Biden officials warn rough road ahead in Afghanistan, critics warn Biden’s response will shatter international partnerships

Taliban commando fighters stand guard in Lashkar Gah, Helmand province, southwestern, Afghanistan. (AP Photo/Abdul Khaliq)

Taliban commando fighters stand guard in Lashkar Gah, Helmand province, southwestern, Afghanistan. (AP Photo/Abdul Khaliq)

OAN Newsroom
UPDATED 8:13 PM PT – Sunday, August 29, 2021

Top officials within Joe Biden’s national security apparatus said the next few days would be critical in efforts to fully pull out of Afghanistan. During an interview on Sunday, U.S. Secretary of State Antony Blinken warned of imminent attacks leading up to Biden’s deadline to retreat of August 31.

“When it comes to the risk going forward for the next couple of days, the president is exactly right. This is very high risk and as he said, there is a high likelihood of additional attacks between now and the 31st,” he explained. “…This is the most dangerous time in an already extraordinarily dangerous mission, this last couple of days. We will do everything possible to keep people safe.”

Blinken went on to say when the U.S. did finally withdraw, there likely won’t be an on the ground presence of U.S. troops. However, the top U.S. diplomat assured the State Department would continue to get all remaining Americans out of the country who wanted to leave.

In addition, White House National Security Adviser Jake Sullivan detailed a relationship with Afghanistan beyond the military surrender to the Taliban. Sullivan claimed the Biden administration had enough economic leverage to force the Taliban to let U.S. troops continue safe evacuation efforts.

Sullivan added once all Americans and allies were safely out of Afghanistan, America would be able to monitor the country from outside its borders as the national security apparatus have done on other countries.

“What we have proven over time in other countries is that we are capable of suppressing the terrorism threat, including external plotting capabilities without a large permanent presence on the ground,” he mentioned. “We have done that in places like Libya and Somalia, places like Yemen, and we will do that in Afghanistan as well as we go forward.”

However, critics have sung a different tune regarding the Biden administration’s handling of the crisis. GOP Rep. Peter Meijer (Mich.) and Democrat Rep. Seth Moulton (Mass.) reported back on their trip to Afghanistan this week. The veterans claimed Biden’s decisions have put extreme stress on U.S. troops and diplomats on the ground.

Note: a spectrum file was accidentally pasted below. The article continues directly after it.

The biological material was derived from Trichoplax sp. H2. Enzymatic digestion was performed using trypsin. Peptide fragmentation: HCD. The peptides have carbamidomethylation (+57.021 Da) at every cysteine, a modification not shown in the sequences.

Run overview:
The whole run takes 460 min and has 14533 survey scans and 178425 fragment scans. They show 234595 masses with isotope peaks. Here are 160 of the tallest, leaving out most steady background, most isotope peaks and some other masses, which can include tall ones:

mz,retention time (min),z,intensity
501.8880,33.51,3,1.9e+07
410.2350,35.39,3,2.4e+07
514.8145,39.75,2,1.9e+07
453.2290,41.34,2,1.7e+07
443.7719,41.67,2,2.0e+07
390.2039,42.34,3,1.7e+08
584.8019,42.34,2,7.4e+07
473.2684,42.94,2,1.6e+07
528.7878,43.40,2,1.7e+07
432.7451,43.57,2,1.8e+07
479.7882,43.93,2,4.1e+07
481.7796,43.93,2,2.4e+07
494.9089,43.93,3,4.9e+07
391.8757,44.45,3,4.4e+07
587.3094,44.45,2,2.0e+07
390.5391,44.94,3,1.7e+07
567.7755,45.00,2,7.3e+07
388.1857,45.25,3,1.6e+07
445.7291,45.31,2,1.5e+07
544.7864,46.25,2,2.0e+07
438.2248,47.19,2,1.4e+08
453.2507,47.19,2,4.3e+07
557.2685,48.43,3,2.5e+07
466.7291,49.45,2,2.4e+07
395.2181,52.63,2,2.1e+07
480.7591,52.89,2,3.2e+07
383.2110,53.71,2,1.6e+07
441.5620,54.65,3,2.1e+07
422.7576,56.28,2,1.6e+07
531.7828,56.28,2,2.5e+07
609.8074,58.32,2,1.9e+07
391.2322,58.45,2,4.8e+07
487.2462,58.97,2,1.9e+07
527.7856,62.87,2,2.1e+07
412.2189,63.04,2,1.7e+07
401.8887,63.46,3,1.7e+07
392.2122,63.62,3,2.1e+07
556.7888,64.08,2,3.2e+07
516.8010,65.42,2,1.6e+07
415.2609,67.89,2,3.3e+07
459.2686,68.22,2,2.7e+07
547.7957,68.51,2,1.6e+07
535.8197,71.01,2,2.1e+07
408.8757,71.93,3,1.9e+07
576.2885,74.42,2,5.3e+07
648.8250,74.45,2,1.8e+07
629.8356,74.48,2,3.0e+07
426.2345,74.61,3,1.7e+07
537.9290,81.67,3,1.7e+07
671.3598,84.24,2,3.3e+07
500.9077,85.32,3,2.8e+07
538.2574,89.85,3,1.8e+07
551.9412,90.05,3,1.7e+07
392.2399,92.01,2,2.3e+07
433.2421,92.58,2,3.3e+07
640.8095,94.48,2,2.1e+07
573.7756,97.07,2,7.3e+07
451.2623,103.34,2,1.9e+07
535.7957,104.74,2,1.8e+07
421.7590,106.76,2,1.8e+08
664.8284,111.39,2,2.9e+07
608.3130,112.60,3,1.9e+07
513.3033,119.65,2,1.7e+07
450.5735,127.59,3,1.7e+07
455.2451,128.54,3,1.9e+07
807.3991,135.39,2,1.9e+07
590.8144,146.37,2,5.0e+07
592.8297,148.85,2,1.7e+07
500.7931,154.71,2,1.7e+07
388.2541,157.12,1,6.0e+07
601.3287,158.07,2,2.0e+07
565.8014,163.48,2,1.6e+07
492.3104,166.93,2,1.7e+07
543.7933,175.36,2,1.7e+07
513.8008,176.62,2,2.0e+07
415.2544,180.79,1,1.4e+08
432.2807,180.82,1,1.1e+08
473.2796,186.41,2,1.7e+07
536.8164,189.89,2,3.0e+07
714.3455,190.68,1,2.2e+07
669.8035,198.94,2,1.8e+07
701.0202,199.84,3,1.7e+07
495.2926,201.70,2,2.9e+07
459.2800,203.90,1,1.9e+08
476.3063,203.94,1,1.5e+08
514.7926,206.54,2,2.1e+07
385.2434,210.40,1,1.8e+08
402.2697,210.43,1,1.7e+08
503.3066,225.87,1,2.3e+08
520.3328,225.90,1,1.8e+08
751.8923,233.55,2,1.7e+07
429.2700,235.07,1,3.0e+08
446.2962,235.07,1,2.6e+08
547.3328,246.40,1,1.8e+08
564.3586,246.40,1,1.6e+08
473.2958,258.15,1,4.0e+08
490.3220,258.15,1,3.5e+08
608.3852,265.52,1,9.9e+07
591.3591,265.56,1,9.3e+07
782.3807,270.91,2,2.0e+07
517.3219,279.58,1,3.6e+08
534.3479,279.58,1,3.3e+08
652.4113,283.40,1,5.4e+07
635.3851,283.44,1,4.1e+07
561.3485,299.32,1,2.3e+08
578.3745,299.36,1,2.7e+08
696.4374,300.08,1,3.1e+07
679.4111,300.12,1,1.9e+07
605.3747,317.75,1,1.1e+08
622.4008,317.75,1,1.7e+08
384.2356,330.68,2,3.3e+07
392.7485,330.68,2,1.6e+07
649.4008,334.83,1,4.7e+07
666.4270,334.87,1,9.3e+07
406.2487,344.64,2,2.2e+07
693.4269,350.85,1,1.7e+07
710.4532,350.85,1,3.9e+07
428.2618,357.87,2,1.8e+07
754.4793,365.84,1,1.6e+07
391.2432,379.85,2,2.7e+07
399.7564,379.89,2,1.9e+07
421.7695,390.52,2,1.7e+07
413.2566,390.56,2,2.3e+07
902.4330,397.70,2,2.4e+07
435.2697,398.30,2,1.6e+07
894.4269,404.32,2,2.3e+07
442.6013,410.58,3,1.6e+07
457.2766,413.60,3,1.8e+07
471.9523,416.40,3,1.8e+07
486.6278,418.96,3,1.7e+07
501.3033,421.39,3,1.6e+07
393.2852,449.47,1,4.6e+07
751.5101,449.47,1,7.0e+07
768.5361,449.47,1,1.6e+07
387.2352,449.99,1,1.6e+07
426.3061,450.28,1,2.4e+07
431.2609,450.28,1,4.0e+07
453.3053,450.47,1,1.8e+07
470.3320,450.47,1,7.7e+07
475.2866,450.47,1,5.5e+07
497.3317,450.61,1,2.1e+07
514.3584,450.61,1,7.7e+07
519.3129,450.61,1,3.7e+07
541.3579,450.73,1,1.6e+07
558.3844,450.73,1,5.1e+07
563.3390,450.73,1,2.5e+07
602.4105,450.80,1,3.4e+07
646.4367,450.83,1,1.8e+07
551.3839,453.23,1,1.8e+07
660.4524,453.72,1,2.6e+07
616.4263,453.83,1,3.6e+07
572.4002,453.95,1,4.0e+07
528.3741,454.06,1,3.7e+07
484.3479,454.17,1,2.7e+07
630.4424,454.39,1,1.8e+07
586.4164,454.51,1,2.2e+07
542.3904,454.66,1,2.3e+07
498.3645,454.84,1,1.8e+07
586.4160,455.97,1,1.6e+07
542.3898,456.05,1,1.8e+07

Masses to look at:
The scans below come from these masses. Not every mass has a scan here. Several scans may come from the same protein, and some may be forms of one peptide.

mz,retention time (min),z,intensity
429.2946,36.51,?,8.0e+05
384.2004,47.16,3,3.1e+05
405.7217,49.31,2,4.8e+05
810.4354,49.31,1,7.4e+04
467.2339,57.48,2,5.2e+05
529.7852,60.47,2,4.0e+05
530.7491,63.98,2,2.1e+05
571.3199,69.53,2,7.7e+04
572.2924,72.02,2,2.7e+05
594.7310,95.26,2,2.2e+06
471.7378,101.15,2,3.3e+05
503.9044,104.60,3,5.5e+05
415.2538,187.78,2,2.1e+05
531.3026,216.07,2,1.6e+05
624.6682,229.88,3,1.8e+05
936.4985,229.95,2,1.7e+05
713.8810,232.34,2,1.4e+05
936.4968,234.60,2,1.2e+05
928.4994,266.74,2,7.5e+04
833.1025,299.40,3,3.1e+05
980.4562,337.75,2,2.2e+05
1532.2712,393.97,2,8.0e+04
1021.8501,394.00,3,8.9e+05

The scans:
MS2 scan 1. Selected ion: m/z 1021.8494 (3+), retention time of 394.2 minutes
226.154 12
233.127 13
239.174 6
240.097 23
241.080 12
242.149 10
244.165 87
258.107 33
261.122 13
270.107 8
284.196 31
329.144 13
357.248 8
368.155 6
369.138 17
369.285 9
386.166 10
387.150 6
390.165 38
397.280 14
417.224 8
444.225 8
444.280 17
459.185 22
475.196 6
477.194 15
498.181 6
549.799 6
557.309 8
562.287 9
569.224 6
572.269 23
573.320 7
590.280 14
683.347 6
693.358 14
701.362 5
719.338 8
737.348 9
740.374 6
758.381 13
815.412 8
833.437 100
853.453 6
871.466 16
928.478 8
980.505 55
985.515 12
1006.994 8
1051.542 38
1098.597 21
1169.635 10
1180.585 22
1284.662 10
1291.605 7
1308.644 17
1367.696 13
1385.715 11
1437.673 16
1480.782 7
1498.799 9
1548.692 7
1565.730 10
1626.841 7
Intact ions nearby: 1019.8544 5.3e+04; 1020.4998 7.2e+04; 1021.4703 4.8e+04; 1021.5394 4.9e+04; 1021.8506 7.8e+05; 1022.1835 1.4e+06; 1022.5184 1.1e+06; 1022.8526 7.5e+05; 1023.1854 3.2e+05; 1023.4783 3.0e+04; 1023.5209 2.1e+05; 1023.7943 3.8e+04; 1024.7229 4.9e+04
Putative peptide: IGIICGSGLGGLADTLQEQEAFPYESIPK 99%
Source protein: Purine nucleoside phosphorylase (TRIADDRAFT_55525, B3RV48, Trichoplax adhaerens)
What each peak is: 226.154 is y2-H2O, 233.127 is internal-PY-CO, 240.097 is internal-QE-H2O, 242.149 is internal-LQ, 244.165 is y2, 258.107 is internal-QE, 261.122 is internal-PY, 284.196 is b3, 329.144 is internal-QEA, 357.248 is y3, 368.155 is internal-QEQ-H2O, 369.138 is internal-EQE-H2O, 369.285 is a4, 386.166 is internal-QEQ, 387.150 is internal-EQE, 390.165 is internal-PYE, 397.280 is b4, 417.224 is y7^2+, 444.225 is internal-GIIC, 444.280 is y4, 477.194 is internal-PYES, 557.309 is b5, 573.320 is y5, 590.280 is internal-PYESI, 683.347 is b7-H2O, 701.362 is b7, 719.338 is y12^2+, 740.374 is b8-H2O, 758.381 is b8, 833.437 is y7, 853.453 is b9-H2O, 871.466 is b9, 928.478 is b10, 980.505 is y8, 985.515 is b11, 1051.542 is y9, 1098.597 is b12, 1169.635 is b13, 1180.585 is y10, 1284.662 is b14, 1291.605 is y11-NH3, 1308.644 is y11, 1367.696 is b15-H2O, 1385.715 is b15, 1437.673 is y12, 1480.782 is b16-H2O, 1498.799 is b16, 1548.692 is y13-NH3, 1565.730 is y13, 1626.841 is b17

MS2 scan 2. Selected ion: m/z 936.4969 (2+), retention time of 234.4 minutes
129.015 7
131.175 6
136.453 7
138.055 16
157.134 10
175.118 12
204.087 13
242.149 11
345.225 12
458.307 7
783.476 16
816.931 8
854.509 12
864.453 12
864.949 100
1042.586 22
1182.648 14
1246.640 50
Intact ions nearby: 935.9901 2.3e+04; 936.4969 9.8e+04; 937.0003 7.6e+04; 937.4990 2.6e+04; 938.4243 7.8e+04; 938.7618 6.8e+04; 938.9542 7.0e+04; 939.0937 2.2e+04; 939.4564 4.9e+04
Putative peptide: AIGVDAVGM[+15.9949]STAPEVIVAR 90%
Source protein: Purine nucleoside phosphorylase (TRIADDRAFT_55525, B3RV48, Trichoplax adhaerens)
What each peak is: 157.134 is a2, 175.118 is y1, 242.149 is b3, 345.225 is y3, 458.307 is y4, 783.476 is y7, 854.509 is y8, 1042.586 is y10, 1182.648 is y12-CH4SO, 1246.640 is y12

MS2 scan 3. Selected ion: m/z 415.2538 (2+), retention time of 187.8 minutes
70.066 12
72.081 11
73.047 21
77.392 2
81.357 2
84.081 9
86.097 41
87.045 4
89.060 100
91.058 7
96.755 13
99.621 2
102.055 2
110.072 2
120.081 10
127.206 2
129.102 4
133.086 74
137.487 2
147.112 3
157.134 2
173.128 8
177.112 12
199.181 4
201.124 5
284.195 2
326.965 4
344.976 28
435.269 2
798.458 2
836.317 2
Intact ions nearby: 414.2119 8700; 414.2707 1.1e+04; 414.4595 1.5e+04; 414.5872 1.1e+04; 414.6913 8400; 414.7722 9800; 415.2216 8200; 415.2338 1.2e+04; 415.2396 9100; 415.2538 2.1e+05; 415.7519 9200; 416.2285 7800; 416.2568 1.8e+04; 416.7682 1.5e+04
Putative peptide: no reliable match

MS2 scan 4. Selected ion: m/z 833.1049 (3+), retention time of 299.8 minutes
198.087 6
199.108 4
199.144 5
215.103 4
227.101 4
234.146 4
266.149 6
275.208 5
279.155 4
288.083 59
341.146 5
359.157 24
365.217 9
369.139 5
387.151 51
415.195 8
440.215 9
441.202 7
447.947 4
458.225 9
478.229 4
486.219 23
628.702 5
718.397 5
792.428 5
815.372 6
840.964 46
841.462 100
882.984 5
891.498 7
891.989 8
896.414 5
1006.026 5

The pair praised the efforts of U.S. forces to get Americans out of the country safely, but said a lack of leadership from officials in Washington made it hard to see the value of the 20 year war.

“If you draw this over the past two decades, at any one year you could say what is our mission there and you would get a different answer from the other 19. There needs to be unsparing accountability,” Meijer asserted. “We should have never put our American men and women in this position and we need to realign our strategic and operational priorities to ensure that it never happens again. This is a failure upon failure.”

South Carolina Sen. Lindsey Graham (R) echoed concerns about the future implications of America’s retreat. He said the withdraw empowered terrorists in the country and predicted a massive attack on U.S. soil was imminent.

“The chance of another 9/11 just went through the roof. These drone attacks will not degrade ISIS. The number of ISIS fighters have doubled,” he stated. “For the next 20 years, American presidents will be dealing with this catastrophe in Afghanistan. This war has not ended. We’ve entered into a new deadly chapter. Terrorists are now in charge of Afghanistan.”

Graham added Biden turned his back to our allies in Afghanistan and warned it could shatter our diplomatic relations with other allies.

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Carley Joanou
Author: Carley Joanou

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